The Port Arthur penal settlement began life as a small timber station in 1830. Originally designed as a replacement for the recently closed timber camp at Birches Bay, Port Arthur quickly grew in importance within the penal system of the colonies.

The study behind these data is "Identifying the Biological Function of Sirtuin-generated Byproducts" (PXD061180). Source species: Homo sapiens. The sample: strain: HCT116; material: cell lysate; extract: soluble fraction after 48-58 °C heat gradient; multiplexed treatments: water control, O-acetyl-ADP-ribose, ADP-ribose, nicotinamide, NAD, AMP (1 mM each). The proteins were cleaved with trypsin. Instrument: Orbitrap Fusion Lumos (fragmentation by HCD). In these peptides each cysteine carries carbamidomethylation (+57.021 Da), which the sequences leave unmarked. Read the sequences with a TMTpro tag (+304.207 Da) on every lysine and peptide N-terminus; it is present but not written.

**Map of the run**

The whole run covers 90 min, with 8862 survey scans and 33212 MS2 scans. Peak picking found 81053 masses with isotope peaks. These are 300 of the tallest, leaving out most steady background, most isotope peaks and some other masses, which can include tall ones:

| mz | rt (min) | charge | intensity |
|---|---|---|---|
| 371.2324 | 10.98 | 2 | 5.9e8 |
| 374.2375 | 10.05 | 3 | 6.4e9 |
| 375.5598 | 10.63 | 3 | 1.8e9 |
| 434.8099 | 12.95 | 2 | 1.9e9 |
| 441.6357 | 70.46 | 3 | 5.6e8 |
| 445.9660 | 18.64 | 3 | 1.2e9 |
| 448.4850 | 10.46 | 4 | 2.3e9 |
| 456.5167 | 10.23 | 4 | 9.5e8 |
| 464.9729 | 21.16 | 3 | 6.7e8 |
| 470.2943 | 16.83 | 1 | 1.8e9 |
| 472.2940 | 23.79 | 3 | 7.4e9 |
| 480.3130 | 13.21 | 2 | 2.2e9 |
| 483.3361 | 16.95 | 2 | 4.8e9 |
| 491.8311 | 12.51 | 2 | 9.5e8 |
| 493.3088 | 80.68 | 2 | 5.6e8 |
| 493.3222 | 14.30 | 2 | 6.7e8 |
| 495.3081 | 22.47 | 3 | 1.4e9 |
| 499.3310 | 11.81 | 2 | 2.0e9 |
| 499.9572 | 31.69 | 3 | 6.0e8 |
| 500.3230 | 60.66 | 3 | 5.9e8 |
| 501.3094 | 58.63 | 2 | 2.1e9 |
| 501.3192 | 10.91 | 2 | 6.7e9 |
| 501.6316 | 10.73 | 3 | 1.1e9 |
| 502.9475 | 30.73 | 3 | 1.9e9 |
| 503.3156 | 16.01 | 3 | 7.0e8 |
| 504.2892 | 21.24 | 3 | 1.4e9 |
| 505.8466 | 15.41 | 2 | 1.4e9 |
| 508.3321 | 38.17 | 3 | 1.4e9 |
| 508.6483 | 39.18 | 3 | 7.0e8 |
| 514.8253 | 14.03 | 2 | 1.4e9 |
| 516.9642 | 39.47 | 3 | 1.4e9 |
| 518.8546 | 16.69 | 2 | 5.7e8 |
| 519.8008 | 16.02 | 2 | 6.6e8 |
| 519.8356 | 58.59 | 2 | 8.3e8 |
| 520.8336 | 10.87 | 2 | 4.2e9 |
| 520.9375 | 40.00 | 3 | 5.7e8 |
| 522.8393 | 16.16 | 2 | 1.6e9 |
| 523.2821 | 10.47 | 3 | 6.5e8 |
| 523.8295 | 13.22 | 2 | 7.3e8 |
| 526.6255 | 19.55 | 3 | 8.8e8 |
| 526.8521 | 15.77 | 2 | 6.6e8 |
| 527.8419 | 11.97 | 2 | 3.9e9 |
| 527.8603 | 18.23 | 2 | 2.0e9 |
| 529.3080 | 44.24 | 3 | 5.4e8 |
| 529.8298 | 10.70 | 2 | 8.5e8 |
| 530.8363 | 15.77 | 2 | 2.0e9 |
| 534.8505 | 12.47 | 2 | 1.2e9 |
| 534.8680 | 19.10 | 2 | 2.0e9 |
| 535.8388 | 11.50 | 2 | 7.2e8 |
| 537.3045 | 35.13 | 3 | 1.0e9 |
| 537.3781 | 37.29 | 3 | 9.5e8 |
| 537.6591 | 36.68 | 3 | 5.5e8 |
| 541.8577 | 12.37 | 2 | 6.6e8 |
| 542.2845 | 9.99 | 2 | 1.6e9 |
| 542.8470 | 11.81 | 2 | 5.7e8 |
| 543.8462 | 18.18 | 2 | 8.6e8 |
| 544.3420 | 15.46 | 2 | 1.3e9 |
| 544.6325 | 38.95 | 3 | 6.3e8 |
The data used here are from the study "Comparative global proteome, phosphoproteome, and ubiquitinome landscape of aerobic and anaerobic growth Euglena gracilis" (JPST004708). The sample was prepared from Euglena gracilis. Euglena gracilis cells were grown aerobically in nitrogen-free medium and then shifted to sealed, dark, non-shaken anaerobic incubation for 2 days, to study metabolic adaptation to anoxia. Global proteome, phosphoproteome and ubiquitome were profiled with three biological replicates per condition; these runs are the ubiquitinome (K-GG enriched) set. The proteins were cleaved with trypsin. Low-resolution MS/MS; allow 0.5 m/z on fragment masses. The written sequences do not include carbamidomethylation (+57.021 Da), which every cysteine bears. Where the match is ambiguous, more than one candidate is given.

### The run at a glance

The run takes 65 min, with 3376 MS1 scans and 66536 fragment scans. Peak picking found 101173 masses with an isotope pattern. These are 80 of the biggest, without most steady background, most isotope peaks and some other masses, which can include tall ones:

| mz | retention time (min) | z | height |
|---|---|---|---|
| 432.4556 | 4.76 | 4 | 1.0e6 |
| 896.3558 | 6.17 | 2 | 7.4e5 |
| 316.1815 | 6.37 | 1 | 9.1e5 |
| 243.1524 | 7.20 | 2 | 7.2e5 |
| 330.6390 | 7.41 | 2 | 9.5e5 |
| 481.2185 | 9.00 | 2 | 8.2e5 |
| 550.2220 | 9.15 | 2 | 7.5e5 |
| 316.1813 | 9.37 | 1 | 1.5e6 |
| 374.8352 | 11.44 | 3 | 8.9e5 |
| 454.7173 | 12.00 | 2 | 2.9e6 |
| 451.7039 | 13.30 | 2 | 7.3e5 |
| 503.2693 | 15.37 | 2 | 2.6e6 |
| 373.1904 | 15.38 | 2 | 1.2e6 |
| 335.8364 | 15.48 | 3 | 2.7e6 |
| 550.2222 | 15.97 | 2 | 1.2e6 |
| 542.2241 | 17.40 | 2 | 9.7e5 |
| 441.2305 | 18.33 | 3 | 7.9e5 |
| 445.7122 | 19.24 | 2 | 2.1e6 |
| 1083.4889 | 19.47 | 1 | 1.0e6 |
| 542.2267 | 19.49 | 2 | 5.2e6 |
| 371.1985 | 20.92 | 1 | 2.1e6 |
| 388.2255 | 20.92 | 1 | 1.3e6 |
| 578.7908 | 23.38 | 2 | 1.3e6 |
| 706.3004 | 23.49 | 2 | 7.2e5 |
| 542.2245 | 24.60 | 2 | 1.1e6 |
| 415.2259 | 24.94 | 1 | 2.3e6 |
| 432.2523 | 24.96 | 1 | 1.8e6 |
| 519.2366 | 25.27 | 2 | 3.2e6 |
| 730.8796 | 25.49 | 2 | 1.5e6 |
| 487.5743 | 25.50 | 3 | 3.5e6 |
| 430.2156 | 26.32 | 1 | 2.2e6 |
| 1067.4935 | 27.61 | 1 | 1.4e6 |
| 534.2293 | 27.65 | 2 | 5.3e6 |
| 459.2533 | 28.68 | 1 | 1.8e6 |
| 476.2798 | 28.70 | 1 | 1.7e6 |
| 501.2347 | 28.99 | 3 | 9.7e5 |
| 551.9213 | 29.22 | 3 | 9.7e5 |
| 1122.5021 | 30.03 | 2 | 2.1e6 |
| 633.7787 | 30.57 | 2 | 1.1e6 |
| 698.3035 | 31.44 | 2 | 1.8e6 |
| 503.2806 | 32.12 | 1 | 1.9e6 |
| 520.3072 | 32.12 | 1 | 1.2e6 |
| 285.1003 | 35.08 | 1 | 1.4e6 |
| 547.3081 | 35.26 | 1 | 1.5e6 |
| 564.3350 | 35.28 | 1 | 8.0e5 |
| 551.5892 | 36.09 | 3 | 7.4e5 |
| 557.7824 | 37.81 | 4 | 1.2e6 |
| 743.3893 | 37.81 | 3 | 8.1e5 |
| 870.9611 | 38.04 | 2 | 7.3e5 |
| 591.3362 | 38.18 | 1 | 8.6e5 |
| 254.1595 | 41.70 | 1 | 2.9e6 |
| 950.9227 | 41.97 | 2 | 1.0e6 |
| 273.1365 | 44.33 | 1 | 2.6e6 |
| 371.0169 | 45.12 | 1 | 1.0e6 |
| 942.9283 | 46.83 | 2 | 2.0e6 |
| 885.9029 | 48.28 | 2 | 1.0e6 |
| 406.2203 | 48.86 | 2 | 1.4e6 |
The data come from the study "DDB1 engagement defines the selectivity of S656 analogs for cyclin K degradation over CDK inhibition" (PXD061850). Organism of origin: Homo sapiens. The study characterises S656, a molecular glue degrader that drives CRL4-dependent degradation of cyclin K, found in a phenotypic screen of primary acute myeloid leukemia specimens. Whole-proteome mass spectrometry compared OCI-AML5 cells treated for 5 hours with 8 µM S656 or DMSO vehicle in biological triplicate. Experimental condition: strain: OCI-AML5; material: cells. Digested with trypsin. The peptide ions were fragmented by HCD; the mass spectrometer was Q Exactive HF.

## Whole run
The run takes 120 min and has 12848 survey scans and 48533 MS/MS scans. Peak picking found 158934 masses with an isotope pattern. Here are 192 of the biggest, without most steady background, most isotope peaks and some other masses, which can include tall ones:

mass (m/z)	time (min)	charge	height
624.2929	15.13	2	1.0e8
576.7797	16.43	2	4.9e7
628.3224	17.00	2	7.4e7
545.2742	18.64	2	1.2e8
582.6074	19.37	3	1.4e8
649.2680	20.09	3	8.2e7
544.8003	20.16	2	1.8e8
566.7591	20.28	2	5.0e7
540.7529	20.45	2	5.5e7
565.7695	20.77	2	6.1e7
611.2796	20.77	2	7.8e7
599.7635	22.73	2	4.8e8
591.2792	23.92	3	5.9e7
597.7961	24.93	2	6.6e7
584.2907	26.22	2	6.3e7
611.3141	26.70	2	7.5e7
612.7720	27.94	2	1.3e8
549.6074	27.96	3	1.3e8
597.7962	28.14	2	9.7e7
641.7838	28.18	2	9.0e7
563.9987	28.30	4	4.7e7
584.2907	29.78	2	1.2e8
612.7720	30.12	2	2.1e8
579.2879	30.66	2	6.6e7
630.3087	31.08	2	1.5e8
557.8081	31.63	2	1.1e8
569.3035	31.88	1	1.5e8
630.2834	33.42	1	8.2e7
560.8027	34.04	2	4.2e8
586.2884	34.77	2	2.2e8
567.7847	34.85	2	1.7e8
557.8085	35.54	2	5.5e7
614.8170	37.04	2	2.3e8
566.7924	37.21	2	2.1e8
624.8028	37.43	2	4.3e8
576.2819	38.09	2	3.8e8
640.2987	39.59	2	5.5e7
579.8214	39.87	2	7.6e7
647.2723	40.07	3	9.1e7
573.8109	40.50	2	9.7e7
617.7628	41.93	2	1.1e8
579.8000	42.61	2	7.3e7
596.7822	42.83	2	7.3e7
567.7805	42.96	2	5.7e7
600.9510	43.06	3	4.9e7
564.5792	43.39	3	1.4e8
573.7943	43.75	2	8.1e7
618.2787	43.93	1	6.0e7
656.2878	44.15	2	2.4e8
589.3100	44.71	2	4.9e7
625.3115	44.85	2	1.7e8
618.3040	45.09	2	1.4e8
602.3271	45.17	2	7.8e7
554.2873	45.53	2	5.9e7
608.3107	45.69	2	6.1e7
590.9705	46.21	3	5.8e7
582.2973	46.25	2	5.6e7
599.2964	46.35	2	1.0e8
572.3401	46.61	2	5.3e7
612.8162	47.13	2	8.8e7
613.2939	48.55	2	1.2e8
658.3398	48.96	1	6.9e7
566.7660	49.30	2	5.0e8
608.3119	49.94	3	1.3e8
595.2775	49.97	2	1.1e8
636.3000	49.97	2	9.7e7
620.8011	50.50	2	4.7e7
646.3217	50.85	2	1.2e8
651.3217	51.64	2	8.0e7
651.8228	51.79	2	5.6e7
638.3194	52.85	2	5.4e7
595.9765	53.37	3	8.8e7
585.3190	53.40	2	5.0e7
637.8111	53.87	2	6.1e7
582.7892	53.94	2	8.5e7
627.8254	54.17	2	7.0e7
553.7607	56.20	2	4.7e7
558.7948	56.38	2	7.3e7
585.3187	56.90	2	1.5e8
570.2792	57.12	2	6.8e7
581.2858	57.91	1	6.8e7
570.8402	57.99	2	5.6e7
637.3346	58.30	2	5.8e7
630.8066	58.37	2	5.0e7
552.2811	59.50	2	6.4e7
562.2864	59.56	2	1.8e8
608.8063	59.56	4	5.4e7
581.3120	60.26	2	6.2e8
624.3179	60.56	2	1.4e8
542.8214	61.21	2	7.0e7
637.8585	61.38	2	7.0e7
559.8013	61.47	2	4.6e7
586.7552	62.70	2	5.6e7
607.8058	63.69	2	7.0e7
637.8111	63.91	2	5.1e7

The initial decade of settlement saw a penal station hacked from the bush, and the first manufactories – such as ship building, shoemaking, smithing, timber and brick making – established. The 1840s witnessed a consolidation of the industrial and penal nature of the settlement as the convict population reached over 1100. In 1842 a huge flour mill and granary (later the penitentiary) was begun, as well as the construction of a hospital. 1848 saw the first stone laid for the Separate Prison, the completion of which brought about a shift in punishment philosophy from physical to mental subjugation. Port Arthur also expanded geographically as the convicts pushed further into the encircling hills to extract the valuable timber.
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